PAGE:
Both Lois and George died in 1838. T. H. remarried in 1839, to a Mary Forbes. They had a son, Edwin Thomas Witherby, in 1845 and a daughter, Sarah Eliza, in 1848 (she died in 1863). Mary died in 1854.

T.H. Witherby was a Millbury town selectman in 1842 and he was a deacon of the Second Congregational Church of Millbury and is referred to as "Deacon Witherby" in many sources. Another history calls him simply a "manufacturer of edge tools, and prominent in business and public affairs."

He won the Silver Medal for chisels and drawknives at the Fair of the American Institute of the City of New York in 1850. He is listed in a Massachusetts-wide directory as an edge-tool manufacturer in Millbury from 1849-1854 (1849 was the earliest year available to me).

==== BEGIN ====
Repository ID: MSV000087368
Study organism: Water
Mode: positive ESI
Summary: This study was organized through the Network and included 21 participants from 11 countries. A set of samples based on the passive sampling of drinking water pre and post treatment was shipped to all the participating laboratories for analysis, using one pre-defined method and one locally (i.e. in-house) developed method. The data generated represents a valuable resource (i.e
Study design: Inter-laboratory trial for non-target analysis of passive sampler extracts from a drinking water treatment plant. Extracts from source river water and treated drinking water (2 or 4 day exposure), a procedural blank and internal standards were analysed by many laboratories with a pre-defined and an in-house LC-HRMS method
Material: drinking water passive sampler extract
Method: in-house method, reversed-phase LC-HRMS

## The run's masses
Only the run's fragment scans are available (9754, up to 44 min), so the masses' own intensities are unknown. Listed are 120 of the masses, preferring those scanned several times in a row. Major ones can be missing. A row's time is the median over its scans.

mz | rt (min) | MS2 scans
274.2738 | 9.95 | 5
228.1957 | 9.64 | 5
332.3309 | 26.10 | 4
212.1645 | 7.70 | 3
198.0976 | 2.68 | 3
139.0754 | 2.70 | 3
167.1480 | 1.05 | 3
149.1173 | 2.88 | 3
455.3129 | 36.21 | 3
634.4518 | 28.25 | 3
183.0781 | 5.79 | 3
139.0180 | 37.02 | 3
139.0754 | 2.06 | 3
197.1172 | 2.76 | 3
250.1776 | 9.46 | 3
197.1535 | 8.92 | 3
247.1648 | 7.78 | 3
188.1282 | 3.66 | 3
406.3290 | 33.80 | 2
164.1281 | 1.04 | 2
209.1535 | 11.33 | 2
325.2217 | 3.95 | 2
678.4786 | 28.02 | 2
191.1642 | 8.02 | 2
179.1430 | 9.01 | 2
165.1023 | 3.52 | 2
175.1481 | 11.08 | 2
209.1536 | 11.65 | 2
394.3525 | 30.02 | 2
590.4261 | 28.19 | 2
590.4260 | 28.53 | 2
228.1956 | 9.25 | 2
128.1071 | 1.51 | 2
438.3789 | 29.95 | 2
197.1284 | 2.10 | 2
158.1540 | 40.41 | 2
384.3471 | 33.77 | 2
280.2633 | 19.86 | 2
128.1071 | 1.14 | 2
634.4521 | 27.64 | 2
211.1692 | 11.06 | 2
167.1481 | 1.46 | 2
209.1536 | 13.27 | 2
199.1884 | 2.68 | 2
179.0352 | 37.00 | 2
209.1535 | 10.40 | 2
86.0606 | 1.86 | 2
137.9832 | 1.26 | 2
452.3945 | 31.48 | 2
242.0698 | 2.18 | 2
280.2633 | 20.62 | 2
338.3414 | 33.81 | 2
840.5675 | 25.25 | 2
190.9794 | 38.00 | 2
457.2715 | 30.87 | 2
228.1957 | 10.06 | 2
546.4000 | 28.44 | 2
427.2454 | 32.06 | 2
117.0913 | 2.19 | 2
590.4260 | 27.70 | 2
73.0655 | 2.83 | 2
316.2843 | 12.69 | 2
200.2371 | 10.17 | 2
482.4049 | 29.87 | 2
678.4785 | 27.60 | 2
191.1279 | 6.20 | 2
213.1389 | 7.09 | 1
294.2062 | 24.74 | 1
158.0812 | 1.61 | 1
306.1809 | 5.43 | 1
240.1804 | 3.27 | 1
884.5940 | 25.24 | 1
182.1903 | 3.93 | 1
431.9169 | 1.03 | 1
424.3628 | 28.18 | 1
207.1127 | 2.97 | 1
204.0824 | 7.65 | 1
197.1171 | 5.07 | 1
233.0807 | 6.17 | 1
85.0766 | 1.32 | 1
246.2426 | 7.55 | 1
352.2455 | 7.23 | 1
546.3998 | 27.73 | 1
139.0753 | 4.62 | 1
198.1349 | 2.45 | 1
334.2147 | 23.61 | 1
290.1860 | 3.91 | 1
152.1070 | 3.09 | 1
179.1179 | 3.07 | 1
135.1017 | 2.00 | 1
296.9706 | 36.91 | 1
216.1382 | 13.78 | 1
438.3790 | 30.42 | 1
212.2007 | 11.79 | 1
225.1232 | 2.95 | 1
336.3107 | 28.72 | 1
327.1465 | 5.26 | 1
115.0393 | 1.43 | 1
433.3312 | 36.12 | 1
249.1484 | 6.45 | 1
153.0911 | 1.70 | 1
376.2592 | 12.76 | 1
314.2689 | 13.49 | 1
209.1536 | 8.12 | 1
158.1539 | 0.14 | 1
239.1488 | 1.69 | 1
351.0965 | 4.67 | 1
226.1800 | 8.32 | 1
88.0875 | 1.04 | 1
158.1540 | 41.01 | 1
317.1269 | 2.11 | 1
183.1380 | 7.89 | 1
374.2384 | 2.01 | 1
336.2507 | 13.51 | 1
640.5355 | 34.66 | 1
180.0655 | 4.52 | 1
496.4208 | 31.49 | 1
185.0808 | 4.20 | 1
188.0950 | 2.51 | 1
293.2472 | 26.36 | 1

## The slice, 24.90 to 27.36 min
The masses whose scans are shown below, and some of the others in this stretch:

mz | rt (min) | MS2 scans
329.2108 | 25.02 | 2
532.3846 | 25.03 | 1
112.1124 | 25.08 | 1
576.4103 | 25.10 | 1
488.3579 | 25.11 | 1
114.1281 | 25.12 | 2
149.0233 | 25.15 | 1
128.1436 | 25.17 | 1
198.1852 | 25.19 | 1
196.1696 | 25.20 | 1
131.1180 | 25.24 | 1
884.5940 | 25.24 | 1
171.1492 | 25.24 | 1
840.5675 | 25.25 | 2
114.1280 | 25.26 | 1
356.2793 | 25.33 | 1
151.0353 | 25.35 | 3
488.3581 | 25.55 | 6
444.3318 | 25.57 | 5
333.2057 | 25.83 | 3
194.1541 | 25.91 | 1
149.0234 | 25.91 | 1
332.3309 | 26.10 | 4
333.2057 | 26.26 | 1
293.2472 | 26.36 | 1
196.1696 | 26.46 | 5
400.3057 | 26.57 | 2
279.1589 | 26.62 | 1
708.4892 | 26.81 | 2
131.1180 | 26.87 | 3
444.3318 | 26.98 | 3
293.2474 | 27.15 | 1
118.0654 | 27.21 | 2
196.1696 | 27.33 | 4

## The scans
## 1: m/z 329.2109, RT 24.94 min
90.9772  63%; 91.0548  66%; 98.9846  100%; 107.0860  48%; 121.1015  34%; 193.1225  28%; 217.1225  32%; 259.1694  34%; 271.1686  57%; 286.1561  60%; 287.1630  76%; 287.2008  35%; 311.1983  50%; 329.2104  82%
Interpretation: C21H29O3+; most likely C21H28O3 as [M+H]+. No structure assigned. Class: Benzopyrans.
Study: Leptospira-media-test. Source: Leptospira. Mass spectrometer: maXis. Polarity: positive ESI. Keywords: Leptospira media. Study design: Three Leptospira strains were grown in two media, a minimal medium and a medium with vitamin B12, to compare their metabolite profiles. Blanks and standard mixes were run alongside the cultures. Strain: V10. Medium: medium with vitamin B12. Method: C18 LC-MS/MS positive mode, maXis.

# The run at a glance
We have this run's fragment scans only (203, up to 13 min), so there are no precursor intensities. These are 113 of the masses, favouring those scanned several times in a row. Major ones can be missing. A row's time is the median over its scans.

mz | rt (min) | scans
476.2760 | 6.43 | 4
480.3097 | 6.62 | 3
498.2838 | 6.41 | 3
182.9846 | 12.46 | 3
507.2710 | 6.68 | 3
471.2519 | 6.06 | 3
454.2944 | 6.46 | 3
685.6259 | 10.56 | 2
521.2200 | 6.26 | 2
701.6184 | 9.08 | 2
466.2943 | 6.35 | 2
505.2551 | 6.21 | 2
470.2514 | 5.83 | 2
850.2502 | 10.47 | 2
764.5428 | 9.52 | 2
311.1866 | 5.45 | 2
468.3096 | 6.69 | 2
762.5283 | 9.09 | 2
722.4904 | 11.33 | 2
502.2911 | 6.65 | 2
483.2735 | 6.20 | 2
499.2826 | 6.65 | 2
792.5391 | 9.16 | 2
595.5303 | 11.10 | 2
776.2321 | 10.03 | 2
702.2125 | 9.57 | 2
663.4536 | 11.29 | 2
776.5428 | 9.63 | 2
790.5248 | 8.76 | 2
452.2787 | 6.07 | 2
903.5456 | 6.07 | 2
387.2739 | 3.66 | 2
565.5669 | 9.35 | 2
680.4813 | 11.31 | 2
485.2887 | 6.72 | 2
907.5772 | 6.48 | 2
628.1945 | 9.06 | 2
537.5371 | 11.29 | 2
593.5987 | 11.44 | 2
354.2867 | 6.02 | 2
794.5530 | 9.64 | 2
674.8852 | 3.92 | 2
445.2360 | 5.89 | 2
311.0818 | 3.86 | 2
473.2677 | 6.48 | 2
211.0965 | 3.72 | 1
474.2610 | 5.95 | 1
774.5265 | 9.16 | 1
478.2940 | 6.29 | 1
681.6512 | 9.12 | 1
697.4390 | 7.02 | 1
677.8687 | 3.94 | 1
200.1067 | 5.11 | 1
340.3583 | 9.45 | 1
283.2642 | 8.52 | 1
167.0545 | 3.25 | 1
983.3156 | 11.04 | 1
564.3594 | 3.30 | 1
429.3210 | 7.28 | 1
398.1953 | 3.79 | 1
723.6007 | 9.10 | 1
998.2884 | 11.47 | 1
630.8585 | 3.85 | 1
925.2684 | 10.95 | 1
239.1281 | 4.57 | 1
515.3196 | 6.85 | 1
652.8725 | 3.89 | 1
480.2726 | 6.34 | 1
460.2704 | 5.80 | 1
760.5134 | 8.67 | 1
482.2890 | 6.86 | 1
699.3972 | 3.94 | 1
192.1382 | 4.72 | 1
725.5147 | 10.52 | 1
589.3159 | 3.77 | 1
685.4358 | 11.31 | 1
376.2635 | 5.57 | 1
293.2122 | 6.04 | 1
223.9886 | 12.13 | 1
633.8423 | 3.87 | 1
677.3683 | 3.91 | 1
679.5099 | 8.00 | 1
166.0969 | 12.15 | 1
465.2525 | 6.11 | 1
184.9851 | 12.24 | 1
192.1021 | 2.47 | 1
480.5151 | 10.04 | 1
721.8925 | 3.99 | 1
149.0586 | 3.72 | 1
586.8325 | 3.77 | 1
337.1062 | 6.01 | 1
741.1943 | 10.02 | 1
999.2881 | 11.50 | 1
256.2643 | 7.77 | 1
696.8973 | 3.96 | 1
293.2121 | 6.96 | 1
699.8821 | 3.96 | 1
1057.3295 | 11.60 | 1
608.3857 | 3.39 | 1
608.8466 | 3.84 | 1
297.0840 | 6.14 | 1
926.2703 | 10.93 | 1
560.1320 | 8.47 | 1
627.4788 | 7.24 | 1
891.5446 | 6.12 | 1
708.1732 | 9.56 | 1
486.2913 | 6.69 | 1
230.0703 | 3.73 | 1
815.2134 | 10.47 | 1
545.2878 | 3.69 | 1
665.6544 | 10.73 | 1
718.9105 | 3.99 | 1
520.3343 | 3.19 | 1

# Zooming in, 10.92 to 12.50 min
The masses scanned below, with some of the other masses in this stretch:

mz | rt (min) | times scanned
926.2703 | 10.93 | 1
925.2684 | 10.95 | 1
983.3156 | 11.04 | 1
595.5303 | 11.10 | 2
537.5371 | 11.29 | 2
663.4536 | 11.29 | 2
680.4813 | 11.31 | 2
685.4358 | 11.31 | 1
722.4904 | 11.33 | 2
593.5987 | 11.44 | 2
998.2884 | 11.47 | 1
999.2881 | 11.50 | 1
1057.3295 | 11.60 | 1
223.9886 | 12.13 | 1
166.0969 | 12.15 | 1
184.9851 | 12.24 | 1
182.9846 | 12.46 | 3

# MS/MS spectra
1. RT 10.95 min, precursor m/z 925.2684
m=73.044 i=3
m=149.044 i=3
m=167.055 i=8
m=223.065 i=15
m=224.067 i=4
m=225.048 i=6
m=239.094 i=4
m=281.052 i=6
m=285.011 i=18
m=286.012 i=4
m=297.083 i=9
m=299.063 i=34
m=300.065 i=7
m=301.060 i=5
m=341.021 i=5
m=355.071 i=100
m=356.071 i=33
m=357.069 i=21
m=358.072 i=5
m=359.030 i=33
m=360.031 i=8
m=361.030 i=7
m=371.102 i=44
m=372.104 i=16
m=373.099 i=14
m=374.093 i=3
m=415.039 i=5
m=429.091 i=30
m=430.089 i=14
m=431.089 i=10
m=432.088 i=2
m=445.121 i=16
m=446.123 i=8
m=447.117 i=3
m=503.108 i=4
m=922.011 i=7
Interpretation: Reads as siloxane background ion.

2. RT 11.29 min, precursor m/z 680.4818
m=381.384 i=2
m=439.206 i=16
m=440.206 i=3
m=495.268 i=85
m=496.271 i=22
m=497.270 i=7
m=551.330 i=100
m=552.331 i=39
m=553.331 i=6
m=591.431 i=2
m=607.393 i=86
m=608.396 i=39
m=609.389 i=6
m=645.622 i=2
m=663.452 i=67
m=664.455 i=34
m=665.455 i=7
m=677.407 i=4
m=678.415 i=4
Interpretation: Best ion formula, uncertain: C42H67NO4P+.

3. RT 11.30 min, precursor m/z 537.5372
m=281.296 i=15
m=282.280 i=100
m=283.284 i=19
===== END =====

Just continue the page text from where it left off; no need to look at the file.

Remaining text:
In 1856, Witherby was very successful and well known. But for some reason he decided to sell the business and walk away from it all. My own speculation is that it is partially due to the death of his second wife, Mary, in 1854. But I don't think we will ever know exactly why. One reference states that it was Calvin Witherby who sold the company, so maybe T.H. wasn't running the business himself at that point.

The business was bought out in 1856 by Harrington, Heald & Co., who at the time had been manufacturing wrenches at the Junction Shop in Worcester (the Junction Shop, which rented out manufacturing space, was where the Buck Brothers would soon set up shop in 1857 after leaving the employment of D.R. Barton in Rochester to strike out on their own).